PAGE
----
KAMPALA, UGANDA: The highly anticipated launch of Victoria University’s Career Readiness & Employability Program launch is happening this Wednesday, May 3rd 2023 featuring industry experts who will share valuable insights to help students succeed in their professional careers and boost their job prospects.
According to Victoria University Vice Chancellor Dr Lawrence Muganga, the launch, which will kick off at 9 am will be broadcast live on television and social media channels hosted by NBS TV’s Jackie Mutesi at the University auditorium in Kampala.
“Whether you prefer attending in person or catching the live broadcast on NBS TV, the Career Readiness and Employability programme launch is crucial for those seeking to boost their job prospects,” Muganga said.
The programme will feature panellists including the Chief Executive at Stanbic Business Incubator, Mr Tony Otoa; Mr Ninshant Mamtora, the recruitment director at CWG; Mr Jorg Schafer, the CEO AWL Germany; and AIG Godfrey Kiwanuka, the head of human resources in Uganda Police.
It will also feature Mr Simon Kasyate, the deputy director of Public and Corporate Affairs at KCCA, the CEO of Jada Coffee, Ms Jackie Arinda; Ms Harriet Musoke, a human capital expert; Ms Gloria Nabaasa, a nutrition and public health consultant, and Frank Gashumba, an entrepreneur, among others.
“Exciting news! Victoria University is launching the Career Readiness and Employability Programme on May 3, 2023 – the first of its kind in Africa! This programme will transform the education landscape on the continent and prepare students for successful careers,” tweeted the University in a social media message.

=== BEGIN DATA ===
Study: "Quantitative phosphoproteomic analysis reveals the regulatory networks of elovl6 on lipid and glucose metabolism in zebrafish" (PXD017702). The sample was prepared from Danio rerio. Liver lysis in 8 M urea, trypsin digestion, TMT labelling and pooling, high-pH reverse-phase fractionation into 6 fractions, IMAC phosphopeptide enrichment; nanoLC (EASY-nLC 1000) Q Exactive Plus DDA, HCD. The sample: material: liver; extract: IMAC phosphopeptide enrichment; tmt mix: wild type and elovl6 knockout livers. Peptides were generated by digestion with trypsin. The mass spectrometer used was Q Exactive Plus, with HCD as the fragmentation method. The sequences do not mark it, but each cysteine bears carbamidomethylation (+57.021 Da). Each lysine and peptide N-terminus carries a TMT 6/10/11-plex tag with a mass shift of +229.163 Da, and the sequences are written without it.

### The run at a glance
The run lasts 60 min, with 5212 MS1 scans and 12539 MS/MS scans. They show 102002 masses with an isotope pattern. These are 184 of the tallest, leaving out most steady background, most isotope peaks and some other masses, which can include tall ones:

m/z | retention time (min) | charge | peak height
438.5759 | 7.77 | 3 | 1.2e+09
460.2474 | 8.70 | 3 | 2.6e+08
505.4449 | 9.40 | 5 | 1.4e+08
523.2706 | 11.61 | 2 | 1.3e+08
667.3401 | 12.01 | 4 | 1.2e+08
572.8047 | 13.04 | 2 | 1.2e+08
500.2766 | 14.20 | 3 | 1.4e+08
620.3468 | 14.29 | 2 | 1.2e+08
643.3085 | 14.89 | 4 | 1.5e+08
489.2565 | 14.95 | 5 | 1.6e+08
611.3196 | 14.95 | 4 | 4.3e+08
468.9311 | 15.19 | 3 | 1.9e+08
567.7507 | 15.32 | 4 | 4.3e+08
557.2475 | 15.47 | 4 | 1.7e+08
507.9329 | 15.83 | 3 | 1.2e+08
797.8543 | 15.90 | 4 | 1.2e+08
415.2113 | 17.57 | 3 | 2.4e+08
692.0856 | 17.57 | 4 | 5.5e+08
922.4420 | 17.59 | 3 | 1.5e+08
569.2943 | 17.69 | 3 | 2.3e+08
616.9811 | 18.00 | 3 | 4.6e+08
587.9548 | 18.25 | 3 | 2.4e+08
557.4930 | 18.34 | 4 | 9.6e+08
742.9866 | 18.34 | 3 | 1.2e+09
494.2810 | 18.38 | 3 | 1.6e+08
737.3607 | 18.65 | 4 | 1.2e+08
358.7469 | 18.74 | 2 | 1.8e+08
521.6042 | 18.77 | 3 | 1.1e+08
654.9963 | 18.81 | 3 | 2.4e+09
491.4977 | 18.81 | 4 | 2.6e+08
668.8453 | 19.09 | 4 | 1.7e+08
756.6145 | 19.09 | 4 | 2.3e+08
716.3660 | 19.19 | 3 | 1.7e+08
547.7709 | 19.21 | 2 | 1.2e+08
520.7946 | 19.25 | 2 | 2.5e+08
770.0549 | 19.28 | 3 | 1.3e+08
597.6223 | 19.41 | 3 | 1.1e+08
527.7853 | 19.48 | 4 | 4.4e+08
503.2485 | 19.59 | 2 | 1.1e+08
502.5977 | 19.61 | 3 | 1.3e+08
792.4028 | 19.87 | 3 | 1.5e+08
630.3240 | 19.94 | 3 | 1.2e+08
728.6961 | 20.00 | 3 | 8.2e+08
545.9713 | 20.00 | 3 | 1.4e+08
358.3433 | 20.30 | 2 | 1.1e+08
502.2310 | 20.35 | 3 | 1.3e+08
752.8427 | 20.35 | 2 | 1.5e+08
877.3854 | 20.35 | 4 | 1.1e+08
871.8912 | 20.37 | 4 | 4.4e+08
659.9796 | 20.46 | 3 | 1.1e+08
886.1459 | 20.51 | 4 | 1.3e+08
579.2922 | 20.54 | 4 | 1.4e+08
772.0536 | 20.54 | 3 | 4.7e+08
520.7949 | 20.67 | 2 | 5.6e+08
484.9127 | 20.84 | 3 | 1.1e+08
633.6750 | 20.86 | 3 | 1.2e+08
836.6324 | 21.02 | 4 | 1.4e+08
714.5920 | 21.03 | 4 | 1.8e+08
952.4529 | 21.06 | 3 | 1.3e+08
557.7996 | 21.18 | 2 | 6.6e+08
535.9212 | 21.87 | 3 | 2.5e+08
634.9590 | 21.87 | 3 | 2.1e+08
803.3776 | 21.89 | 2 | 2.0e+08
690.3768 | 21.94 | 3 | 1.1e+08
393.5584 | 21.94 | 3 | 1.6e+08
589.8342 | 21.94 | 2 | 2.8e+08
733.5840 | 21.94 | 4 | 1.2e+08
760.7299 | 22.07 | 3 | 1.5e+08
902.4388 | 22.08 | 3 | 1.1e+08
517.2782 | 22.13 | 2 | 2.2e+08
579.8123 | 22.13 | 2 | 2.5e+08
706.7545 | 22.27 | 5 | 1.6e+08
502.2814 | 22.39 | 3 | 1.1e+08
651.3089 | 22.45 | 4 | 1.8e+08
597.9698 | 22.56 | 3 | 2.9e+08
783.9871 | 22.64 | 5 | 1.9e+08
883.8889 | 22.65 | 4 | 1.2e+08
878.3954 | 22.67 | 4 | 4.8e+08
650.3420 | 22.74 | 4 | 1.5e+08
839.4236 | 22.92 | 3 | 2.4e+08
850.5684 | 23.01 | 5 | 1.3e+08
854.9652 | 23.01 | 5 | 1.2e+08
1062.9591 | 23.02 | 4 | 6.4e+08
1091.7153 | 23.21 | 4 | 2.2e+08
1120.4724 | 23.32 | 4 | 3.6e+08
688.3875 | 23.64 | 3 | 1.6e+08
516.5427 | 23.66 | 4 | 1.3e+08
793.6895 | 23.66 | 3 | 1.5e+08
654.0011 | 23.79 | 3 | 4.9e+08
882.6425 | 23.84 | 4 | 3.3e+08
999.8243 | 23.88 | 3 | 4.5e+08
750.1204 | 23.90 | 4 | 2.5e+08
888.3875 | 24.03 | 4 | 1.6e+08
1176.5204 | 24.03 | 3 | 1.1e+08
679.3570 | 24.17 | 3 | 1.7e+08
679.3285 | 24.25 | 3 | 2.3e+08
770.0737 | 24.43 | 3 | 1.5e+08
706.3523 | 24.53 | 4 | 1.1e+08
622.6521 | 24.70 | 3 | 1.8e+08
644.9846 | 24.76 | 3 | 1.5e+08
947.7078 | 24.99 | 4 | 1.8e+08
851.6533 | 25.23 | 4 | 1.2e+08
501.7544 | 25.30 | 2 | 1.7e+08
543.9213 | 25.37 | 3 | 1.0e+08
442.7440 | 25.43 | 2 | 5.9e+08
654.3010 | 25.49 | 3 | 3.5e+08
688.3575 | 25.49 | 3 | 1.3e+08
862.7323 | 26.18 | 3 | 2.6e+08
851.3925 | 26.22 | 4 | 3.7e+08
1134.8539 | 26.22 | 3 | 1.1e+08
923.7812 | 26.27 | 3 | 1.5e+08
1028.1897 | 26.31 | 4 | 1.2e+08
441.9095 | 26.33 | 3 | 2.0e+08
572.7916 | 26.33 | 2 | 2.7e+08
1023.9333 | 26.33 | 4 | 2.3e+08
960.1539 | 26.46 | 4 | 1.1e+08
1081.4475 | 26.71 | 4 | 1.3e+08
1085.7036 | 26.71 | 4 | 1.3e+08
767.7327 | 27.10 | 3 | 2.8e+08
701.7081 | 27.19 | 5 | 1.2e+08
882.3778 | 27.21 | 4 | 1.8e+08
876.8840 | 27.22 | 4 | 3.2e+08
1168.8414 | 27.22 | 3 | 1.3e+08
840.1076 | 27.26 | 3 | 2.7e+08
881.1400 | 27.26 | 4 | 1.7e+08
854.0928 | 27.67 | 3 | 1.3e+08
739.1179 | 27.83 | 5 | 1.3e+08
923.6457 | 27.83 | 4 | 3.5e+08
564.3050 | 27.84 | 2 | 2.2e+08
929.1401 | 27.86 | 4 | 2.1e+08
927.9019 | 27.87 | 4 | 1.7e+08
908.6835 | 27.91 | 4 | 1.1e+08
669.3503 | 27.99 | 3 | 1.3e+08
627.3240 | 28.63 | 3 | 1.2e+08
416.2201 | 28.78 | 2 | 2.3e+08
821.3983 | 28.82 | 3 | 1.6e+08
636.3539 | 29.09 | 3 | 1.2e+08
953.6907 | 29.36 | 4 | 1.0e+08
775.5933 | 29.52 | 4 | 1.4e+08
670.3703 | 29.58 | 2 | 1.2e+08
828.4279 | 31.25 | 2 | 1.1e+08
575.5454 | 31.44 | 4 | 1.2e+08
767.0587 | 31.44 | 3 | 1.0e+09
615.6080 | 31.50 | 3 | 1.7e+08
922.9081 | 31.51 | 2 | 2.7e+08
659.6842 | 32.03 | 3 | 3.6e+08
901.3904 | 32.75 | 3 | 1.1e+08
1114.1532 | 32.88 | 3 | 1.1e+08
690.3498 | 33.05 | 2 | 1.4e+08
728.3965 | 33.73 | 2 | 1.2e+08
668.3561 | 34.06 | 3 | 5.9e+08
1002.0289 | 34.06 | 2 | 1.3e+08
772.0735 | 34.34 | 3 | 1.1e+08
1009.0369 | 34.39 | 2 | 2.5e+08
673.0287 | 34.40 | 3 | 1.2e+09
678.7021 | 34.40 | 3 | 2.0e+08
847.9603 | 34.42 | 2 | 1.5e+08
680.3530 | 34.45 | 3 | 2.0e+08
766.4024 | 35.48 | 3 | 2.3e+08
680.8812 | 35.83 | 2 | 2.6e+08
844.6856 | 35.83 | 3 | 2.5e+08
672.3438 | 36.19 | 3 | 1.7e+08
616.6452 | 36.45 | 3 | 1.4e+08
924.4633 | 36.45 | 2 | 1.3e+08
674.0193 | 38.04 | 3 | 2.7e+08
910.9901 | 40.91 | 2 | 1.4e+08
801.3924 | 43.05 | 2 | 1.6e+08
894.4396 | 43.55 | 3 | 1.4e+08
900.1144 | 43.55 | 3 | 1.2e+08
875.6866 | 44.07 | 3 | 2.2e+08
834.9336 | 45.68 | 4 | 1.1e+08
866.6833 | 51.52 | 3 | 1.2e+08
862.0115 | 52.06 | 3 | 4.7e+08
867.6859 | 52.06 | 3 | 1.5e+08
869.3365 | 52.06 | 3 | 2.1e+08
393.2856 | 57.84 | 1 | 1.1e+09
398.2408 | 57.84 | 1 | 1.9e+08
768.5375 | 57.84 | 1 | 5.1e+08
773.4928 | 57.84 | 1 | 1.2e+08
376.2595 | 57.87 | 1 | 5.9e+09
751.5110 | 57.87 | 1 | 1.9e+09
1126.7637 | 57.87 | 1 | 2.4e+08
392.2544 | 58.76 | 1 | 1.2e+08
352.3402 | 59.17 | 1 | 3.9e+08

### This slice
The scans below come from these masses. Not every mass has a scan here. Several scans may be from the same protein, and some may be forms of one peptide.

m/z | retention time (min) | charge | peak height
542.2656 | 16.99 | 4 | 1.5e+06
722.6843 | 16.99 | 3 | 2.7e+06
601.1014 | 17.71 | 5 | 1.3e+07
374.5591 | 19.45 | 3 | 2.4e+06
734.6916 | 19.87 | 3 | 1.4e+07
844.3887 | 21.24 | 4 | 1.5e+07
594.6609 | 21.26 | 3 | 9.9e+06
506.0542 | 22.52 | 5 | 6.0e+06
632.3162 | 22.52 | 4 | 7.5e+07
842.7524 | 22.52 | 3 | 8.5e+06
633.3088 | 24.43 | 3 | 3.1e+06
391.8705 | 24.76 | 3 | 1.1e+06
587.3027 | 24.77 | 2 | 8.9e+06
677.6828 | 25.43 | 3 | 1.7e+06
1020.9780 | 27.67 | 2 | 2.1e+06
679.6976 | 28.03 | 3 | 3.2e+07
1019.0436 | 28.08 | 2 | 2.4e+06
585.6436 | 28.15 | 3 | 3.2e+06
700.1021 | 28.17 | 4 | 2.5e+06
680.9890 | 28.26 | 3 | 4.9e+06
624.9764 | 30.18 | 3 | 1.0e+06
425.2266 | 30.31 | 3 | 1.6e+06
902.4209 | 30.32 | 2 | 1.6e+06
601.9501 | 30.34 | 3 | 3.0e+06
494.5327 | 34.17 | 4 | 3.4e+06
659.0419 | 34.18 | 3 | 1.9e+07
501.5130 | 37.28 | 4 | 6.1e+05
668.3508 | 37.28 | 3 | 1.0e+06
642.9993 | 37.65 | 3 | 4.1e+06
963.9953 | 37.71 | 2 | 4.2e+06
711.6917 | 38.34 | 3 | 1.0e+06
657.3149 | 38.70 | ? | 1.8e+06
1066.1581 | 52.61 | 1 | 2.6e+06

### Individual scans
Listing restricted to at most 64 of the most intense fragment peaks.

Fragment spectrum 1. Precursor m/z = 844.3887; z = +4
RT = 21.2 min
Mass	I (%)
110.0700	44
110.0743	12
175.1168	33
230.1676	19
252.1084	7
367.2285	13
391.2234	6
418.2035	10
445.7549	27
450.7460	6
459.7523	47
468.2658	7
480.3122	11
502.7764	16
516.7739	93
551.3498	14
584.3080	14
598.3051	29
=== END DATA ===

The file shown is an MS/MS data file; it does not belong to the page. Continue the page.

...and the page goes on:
Statistics indicate that at least 41 per cent of youth, which represents 9.3 million aged between 18 and 30 years are not engaged in any productive activity, according to findings contained in the Uganda National Labour Force Survey.
The National Planning Authority, a government agency, reported four years ago that up to 40,000 graduates are churned onto the job market from universities and tertiary institutions a year, but 90,000 out of a cumulative 700,000 graduates get “something to do”.
The Uganda National Labour Force Survey, conducted for the period ended 2021 also found that unemployment had increased to 12 per cent from 9 per cent in the 2019/20 Uganda National Household Survey.
Overall, the level of unemployment implies that much as the government has put a lot of emphasis on industrialisation so that many Ugandans can get employed in factories and industries, the rate at which people are getting employed remains drastically low in a country characterised by a mismatch underutilisation of the existing labour force.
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